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US companies who object to contraception on religious grounds won't have to pay for it

The Supreme Court has decided on a long-running dispute about whether companies can opt out of certain aspects of employee health insurance.

Demonstrator dressed as the 'Bible' stands outside the Supreme Court.
Demonstrator dressed as the 'Bible' stands outside the Supreme Court.
Image: AP/Press Association Images

REPUBLICANS CALLED IT a win for religious freedom. The decision of the Supreme Court, they said, is further evidence that the country’s new health care law is deeply flawed.

The claims of victory arrived almost immediately after the high court ruled yesterday that some companies need not provide contraception to women as required by President Barack Obama’s signature domestic policy achievement. Yet there’s a risk for the GOP in crowing too loudly.

Republicans for years have tried to make inroads with two groups that tend to favour Democrats: women and younger voters. And as popular as the court’s decision will be with the Republican base, it’s likely to be just as unpopular this year and into 2016 with those who depend on insurance to pay for birth control a group that includes women and younger voters.

“The thought of your boss telling you what kind of birth control you can and can’t get is offensive and it certainly is motivating to women to vote,” said Cecile Richards, president of Planned Parenthood Action Fund, which plans to spend several million dollars this year to campaign for Senate candidates.

The Supreme Court ruled 5-4 that some companies can hold religious objections allowing them to opt out of health law’s birth control coverage requirement. While the ruling does not address the heart of the Affordable Care Act, it’s a setback for Democrats and amplifies a longstanding argument from conservatives that the law they call “Obamacare” intrudes on religious liberties as part of a larger government overreach.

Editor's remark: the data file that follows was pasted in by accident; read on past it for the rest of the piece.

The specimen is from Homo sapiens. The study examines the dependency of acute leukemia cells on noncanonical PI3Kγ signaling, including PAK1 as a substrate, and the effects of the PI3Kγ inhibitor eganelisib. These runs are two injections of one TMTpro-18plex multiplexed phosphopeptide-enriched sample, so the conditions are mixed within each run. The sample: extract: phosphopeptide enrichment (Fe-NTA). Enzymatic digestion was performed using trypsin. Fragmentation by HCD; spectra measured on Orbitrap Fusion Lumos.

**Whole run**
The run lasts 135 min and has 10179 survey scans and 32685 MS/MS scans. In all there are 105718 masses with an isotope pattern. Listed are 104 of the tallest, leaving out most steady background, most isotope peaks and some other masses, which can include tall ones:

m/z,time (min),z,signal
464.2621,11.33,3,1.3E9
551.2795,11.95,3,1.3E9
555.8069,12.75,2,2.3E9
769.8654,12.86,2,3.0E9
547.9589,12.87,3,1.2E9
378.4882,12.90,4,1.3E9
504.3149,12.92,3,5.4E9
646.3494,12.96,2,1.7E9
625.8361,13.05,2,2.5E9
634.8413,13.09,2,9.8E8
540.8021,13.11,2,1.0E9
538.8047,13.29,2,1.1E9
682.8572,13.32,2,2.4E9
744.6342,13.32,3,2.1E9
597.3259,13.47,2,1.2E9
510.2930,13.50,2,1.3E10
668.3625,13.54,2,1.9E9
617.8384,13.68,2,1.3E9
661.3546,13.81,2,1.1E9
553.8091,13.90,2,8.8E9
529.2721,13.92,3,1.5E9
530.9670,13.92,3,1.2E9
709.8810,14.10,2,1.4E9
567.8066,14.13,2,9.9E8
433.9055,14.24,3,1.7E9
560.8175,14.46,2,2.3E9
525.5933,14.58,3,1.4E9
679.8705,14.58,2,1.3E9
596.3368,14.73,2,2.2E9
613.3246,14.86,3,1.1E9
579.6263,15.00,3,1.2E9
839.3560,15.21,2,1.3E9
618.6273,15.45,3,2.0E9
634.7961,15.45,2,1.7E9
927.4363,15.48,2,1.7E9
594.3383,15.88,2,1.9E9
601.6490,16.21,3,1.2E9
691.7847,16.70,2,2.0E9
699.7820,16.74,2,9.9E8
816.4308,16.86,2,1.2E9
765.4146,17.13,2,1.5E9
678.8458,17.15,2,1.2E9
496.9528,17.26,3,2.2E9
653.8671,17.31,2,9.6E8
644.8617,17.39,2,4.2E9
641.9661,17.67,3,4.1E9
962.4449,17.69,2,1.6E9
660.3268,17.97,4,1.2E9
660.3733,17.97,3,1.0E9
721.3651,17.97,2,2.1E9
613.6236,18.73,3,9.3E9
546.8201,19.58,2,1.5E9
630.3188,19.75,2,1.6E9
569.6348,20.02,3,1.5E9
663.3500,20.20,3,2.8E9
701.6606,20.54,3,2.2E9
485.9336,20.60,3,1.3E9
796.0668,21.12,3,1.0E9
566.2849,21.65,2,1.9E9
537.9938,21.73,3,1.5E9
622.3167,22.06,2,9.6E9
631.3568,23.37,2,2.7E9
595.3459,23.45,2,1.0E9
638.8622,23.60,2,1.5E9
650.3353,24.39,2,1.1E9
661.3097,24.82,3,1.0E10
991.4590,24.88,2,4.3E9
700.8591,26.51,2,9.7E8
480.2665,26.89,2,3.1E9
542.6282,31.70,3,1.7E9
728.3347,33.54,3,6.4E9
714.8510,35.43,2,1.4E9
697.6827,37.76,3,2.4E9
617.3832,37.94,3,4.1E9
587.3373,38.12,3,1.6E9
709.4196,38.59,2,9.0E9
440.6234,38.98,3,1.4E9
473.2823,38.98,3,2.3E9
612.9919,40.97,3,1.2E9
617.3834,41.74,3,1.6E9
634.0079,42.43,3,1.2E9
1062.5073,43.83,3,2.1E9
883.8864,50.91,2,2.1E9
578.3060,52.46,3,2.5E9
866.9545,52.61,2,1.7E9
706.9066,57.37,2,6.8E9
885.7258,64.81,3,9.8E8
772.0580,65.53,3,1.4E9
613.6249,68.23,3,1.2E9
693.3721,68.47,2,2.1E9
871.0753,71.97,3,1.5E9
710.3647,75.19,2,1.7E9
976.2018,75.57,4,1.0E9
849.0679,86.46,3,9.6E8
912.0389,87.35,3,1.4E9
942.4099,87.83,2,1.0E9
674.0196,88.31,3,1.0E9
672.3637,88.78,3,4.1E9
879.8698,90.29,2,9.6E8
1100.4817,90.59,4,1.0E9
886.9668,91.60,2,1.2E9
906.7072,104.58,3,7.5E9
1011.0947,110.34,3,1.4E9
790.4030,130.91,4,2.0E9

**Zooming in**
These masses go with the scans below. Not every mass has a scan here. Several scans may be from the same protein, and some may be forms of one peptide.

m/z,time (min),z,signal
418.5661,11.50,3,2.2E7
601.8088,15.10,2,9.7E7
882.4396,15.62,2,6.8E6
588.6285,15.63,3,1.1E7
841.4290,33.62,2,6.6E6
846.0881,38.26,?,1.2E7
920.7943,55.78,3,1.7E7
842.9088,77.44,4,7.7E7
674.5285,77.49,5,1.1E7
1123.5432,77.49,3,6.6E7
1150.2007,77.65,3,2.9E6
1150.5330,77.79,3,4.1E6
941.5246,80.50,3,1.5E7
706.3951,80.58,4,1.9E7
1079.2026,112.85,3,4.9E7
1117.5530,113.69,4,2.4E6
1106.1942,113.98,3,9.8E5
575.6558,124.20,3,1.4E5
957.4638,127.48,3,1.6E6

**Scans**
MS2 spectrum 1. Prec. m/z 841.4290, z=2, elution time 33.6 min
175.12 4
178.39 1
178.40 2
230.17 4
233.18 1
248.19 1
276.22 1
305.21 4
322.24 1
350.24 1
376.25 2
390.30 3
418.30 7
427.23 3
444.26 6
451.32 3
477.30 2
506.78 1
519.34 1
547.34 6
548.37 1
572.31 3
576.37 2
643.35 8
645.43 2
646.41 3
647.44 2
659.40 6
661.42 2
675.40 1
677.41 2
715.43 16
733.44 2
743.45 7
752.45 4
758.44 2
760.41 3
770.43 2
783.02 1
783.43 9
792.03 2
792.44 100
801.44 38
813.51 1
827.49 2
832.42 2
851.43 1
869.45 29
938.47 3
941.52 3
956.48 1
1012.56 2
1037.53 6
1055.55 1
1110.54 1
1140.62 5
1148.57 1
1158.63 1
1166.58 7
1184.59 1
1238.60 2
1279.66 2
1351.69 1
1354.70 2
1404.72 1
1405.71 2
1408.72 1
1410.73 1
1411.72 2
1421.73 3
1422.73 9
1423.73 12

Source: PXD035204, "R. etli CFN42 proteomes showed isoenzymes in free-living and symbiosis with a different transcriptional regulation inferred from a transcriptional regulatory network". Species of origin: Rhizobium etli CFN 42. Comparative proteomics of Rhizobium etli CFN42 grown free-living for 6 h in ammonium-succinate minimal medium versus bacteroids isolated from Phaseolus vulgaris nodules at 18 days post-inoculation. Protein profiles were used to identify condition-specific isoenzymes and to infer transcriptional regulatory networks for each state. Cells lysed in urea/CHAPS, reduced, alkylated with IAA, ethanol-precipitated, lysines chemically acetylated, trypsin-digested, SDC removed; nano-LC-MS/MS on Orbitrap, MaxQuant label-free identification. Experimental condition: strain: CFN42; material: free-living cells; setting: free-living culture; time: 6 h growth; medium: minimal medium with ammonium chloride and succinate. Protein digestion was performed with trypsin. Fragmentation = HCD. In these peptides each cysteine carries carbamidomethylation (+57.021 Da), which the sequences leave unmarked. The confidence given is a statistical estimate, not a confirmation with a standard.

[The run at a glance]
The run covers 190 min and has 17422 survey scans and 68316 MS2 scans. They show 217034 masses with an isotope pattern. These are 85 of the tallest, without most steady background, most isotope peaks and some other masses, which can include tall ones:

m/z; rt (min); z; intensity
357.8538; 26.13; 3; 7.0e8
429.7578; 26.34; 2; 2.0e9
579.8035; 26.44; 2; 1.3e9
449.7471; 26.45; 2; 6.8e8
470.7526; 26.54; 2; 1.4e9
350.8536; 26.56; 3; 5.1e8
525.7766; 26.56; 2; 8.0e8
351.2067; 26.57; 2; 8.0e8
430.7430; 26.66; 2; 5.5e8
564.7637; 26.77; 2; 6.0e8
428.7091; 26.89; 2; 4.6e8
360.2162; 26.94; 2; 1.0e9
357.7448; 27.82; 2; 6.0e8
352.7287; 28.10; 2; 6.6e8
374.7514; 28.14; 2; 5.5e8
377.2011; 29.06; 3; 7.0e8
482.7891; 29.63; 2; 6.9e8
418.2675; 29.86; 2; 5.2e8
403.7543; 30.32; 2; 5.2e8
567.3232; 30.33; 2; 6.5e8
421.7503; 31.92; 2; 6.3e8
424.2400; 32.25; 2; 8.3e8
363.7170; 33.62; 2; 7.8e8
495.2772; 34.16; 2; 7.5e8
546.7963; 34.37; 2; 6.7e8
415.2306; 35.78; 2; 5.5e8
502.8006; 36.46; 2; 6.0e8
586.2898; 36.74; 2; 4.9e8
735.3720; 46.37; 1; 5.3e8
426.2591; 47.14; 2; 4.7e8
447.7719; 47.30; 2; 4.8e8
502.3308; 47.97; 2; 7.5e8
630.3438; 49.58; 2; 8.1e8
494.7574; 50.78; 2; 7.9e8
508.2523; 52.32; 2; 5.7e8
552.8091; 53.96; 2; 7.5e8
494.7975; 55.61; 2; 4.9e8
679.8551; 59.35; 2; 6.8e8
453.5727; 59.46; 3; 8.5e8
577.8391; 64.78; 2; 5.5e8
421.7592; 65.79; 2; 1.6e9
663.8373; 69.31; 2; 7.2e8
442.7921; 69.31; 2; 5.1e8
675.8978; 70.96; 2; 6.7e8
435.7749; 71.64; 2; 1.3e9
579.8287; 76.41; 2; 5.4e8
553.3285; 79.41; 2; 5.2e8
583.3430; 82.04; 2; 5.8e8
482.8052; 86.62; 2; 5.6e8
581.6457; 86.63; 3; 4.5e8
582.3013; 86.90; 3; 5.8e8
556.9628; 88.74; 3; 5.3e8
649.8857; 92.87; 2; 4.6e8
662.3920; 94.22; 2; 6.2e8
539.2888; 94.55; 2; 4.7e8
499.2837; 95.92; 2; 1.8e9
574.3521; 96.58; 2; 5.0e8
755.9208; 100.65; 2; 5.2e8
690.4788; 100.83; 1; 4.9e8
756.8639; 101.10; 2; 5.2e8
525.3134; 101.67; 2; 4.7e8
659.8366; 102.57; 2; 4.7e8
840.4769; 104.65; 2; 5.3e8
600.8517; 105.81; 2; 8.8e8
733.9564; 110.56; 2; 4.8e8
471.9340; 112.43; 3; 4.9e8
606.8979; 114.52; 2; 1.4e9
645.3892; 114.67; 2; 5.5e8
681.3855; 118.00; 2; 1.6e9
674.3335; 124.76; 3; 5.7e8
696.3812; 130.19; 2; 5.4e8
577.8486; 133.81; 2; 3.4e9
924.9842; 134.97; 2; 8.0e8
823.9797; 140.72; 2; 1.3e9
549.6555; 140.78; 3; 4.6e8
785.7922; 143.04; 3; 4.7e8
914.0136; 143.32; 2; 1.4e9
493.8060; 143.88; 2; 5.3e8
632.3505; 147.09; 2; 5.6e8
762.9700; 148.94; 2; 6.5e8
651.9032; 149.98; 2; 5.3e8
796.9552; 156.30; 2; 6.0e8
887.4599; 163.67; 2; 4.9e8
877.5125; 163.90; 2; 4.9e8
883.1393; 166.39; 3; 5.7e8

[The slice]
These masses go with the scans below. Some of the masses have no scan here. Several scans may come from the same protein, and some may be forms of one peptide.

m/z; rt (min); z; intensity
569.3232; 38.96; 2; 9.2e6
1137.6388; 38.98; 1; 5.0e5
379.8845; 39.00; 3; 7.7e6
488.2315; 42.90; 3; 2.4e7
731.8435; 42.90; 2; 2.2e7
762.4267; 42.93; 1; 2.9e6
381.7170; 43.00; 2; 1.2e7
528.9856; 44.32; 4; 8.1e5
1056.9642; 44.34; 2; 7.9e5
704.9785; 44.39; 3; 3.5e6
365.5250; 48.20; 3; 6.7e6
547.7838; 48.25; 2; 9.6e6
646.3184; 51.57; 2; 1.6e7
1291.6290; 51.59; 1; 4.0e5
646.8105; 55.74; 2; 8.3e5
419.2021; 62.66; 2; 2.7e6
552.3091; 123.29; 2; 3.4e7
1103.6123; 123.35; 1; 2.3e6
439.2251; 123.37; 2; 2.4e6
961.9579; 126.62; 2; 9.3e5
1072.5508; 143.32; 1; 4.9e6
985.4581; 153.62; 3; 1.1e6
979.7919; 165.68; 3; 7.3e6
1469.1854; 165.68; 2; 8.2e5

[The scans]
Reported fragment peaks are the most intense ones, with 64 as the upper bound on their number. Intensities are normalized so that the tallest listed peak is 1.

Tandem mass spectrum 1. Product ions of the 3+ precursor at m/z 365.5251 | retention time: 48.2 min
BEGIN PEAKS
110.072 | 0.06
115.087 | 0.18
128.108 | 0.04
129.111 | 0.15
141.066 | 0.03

“This is a clear and decisive defeat against Obamacare and a victory for the rights of all Americans,” Republican National Committee Chairman Reince Priebus said in a fundraising appeal distributed less than three hours after the Supreme Court ruling.

Supreme Court Birth Control The Supreme Court says corporations can hold religious objections over contraception. Source: AP/Press Association Images

But Republican leaders such as Priebus were careful to avoid mentioning the impact on women and their reproductive rights, underscoring the delicate balance the GOP must strike as it works to improve its image among women.

The party is still recovering from a series of insensitive comments made by GOP candidates in the 2012 election, including Missouri US Senate candidate Todd Akin, whose campaign crumbled after he said women’s bodies were able to avoid pregnancy in cases of “legitimate rape.”

“Republicans have to be careful about not appearing as though they’re anti-contraception. This is a constitutional issue,” said Katie Packer Gage, a GOP strategist whose firm advises Republicans on navigating women’s issues. “We have to be very, very cautious as a party.”

Polls suggest that most people — and a larger majority of women — think for-profit companies should be required to cover the cost of birth control. A Gallup survey conducted in May found that 90% of Americans, including 88% of Republicans, see the use of birth control as morally acceptable.

Democrats said the ruling would shine a spotlight on access to birth control and dovetail with a strategy by the party to mobilize female voters on issues such as raising the minimum wage and supporting pay equity for women.

Fewer young women typically vote in midterm elections compared with presidential years and polls show they’re particularly disengaged from this year’s races.

Read: US businesses in dispute with White House over birth control cover for employees >

Read: Israel issues rules on contraceptives for immigrants >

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Associated Press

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